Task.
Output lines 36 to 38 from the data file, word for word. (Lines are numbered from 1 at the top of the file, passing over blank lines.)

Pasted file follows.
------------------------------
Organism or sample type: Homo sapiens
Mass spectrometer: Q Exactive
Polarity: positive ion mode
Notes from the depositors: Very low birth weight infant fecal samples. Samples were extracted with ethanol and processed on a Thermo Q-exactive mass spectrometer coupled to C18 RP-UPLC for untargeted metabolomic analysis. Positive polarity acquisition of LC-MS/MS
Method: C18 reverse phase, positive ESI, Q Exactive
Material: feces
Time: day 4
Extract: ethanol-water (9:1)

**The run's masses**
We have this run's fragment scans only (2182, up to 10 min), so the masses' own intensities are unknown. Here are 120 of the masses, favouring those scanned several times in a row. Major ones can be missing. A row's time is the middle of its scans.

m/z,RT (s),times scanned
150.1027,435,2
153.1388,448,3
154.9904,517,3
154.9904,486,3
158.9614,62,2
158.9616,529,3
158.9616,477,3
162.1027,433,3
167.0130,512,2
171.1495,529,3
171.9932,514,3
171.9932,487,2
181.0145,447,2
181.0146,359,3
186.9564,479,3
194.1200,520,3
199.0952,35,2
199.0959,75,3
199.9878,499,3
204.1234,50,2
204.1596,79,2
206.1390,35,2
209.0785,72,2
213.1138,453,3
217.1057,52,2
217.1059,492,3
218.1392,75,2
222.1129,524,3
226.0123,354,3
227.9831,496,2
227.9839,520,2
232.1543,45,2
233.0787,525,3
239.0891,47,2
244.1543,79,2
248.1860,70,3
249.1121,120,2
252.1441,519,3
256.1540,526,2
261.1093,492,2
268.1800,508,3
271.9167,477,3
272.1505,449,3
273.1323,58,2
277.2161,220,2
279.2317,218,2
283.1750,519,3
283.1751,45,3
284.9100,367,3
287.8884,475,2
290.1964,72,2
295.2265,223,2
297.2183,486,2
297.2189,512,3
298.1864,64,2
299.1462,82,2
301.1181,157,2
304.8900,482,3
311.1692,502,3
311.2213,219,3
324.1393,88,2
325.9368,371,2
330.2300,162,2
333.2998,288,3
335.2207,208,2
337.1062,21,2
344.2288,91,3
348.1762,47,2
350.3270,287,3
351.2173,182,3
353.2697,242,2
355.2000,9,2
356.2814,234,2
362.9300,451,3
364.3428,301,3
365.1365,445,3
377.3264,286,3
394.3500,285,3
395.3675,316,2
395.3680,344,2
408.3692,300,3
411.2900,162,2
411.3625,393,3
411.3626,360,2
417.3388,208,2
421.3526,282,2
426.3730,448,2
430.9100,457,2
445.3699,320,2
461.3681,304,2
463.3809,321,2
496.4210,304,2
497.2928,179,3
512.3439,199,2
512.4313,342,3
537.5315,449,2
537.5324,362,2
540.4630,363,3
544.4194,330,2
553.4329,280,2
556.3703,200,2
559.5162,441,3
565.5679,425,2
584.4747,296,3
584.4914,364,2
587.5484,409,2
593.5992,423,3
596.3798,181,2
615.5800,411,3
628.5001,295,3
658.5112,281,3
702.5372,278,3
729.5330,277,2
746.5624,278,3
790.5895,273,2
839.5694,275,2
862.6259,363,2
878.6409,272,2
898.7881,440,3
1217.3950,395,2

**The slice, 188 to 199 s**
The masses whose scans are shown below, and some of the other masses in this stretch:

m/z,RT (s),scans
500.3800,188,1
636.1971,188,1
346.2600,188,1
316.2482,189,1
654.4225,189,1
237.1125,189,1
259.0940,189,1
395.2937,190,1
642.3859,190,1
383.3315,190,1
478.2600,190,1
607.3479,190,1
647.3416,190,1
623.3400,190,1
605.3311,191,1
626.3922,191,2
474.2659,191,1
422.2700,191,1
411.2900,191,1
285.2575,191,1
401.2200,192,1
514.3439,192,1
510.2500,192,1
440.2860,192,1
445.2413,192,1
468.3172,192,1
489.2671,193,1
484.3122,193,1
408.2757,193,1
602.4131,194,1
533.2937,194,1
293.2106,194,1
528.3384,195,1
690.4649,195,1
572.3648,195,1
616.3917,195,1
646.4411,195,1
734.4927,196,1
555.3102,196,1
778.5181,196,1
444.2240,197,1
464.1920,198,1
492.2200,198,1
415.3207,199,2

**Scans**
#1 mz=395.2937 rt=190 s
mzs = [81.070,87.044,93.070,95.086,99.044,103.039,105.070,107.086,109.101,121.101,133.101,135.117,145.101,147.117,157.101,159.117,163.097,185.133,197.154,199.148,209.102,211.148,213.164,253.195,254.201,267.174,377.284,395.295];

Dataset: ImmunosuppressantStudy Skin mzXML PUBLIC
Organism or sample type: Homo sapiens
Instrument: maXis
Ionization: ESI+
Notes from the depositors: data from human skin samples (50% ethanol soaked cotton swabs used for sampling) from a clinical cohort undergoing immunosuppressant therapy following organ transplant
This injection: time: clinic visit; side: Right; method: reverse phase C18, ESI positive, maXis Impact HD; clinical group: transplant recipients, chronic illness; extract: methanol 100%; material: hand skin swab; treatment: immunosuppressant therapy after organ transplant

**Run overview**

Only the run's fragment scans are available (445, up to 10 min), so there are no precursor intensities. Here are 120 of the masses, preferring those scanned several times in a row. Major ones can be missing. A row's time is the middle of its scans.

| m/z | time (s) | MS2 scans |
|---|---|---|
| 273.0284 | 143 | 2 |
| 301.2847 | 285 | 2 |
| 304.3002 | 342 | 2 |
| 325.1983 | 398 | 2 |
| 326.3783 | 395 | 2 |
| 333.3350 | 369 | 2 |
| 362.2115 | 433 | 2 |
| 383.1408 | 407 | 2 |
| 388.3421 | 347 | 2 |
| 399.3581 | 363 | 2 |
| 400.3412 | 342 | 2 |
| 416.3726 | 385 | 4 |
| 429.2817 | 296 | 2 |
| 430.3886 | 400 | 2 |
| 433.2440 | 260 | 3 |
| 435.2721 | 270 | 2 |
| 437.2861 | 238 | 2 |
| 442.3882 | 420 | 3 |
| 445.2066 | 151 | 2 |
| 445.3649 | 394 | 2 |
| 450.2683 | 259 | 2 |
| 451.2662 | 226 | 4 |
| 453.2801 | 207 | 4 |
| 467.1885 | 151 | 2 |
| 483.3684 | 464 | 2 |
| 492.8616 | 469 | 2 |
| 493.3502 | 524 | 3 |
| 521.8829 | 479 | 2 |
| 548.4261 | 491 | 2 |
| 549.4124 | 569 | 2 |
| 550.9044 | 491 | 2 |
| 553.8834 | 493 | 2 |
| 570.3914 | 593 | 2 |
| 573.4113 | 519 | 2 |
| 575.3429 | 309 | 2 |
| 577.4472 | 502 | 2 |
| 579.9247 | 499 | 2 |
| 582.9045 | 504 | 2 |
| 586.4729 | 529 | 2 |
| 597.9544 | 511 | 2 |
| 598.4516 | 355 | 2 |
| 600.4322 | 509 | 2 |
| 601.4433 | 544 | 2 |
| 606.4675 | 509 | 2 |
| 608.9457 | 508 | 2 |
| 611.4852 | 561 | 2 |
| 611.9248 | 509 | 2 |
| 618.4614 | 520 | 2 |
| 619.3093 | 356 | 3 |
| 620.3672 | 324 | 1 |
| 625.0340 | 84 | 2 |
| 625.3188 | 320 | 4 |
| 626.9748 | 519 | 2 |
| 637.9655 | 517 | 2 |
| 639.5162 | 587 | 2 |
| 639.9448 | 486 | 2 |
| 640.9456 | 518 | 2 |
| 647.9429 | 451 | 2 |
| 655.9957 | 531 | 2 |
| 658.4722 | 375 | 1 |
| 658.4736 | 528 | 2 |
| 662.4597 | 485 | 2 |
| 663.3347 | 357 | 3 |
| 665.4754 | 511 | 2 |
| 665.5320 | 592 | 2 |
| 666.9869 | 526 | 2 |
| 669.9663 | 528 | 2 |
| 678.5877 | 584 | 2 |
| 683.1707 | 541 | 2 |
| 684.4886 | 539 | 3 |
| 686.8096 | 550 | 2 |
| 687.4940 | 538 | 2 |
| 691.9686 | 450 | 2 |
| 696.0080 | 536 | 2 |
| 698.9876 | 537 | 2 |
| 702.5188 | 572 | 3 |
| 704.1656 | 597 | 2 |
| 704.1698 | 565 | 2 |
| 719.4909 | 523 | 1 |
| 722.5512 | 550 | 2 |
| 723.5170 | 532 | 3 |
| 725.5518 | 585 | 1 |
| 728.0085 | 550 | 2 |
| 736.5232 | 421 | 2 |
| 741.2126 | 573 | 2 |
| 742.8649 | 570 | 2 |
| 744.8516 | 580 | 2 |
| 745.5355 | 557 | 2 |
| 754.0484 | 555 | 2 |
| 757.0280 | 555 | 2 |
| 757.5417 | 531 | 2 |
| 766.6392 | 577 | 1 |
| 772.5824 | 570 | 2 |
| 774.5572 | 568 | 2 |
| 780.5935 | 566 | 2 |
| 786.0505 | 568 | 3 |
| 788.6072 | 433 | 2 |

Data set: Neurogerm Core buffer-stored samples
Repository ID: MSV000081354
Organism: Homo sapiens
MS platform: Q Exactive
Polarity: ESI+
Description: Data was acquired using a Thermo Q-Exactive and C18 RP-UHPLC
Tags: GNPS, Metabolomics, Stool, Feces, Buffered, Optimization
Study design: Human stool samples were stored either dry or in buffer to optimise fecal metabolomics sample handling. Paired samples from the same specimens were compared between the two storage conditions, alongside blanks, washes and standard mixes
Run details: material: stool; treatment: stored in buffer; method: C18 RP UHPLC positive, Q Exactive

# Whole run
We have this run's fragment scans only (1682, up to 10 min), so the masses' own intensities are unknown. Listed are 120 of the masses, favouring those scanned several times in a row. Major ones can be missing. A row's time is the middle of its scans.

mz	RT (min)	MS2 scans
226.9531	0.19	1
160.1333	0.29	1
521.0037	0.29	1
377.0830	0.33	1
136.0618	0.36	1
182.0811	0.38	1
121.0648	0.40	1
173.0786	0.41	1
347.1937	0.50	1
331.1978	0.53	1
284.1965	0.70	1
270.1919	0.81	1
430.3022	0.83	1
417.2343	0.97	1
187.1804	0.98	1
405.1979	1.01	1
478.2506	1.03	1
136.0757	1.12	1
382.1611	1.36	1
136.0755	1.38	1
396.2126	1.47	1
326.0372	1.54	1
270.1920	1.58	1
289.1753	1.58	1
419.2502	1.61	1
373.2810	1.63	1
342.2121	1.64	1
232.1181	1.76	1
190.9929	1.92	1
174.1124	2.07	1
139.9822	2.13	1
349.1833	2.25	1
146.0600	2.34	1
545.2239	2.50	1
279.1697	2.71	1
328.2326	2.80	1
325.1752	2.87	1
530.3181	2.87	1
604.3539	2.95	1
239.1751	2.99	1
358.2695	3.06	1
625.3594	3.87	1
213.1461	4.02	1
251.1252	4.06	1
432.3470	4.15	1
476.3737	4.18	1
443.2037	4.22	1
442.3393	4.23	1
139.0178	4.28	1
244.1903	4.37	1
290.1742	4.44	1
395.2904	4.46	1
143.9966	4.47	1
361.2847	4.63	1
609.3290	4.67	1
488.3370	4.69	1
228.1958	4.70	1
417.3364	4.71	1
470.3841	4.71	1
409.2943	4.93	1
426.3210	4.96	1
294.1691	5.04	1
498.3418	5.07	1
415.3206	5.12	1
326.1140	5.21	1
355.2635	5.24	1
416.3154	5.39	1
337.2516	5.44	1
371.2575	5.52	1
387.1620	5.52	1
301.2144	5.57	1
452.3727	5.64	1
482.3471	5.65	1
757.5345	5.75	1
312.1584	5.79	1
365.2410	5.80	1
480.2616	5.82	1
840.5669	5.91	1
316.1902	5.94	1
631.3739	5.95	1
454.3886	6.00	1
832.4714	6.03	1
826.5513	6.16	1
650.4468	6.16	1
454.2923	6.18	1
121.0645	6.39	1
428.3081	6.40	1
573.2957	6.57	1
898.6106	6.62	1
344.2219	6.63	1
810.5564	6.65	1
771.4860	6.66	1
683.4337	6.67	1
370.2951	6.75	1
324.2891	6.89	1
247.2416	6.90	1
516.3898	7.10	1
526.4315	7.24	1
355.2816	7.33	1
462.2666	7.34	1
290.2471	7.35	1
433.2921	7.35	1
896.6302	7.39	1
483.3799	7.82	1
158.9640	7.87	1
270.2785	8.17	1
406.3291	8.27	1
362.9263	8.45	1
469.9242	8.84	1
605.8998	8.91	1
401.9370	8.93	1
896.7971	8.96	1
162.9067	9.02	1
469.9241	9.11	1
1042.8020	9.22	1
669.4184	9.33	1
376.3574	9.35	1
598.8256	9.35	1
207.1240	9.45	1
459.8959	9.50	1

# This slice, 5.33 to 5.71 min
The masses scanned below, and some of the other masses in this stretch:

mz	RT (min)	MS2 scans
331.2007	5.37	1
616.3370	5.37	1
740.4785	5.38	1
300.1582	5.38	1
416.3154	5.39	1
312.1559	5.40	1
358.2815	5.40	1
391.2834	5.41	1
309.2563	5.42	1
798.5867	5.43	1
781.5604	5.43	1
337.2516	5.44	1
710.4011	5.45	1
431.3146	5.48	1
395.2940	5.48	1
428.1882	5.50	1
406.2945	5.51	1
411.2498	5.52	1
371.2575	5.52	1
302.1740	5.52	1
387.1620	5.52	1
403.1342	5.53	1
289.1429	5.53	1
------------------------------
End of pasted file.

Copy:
217.1057,52,2
217.1059,492,3
218.1392,75,2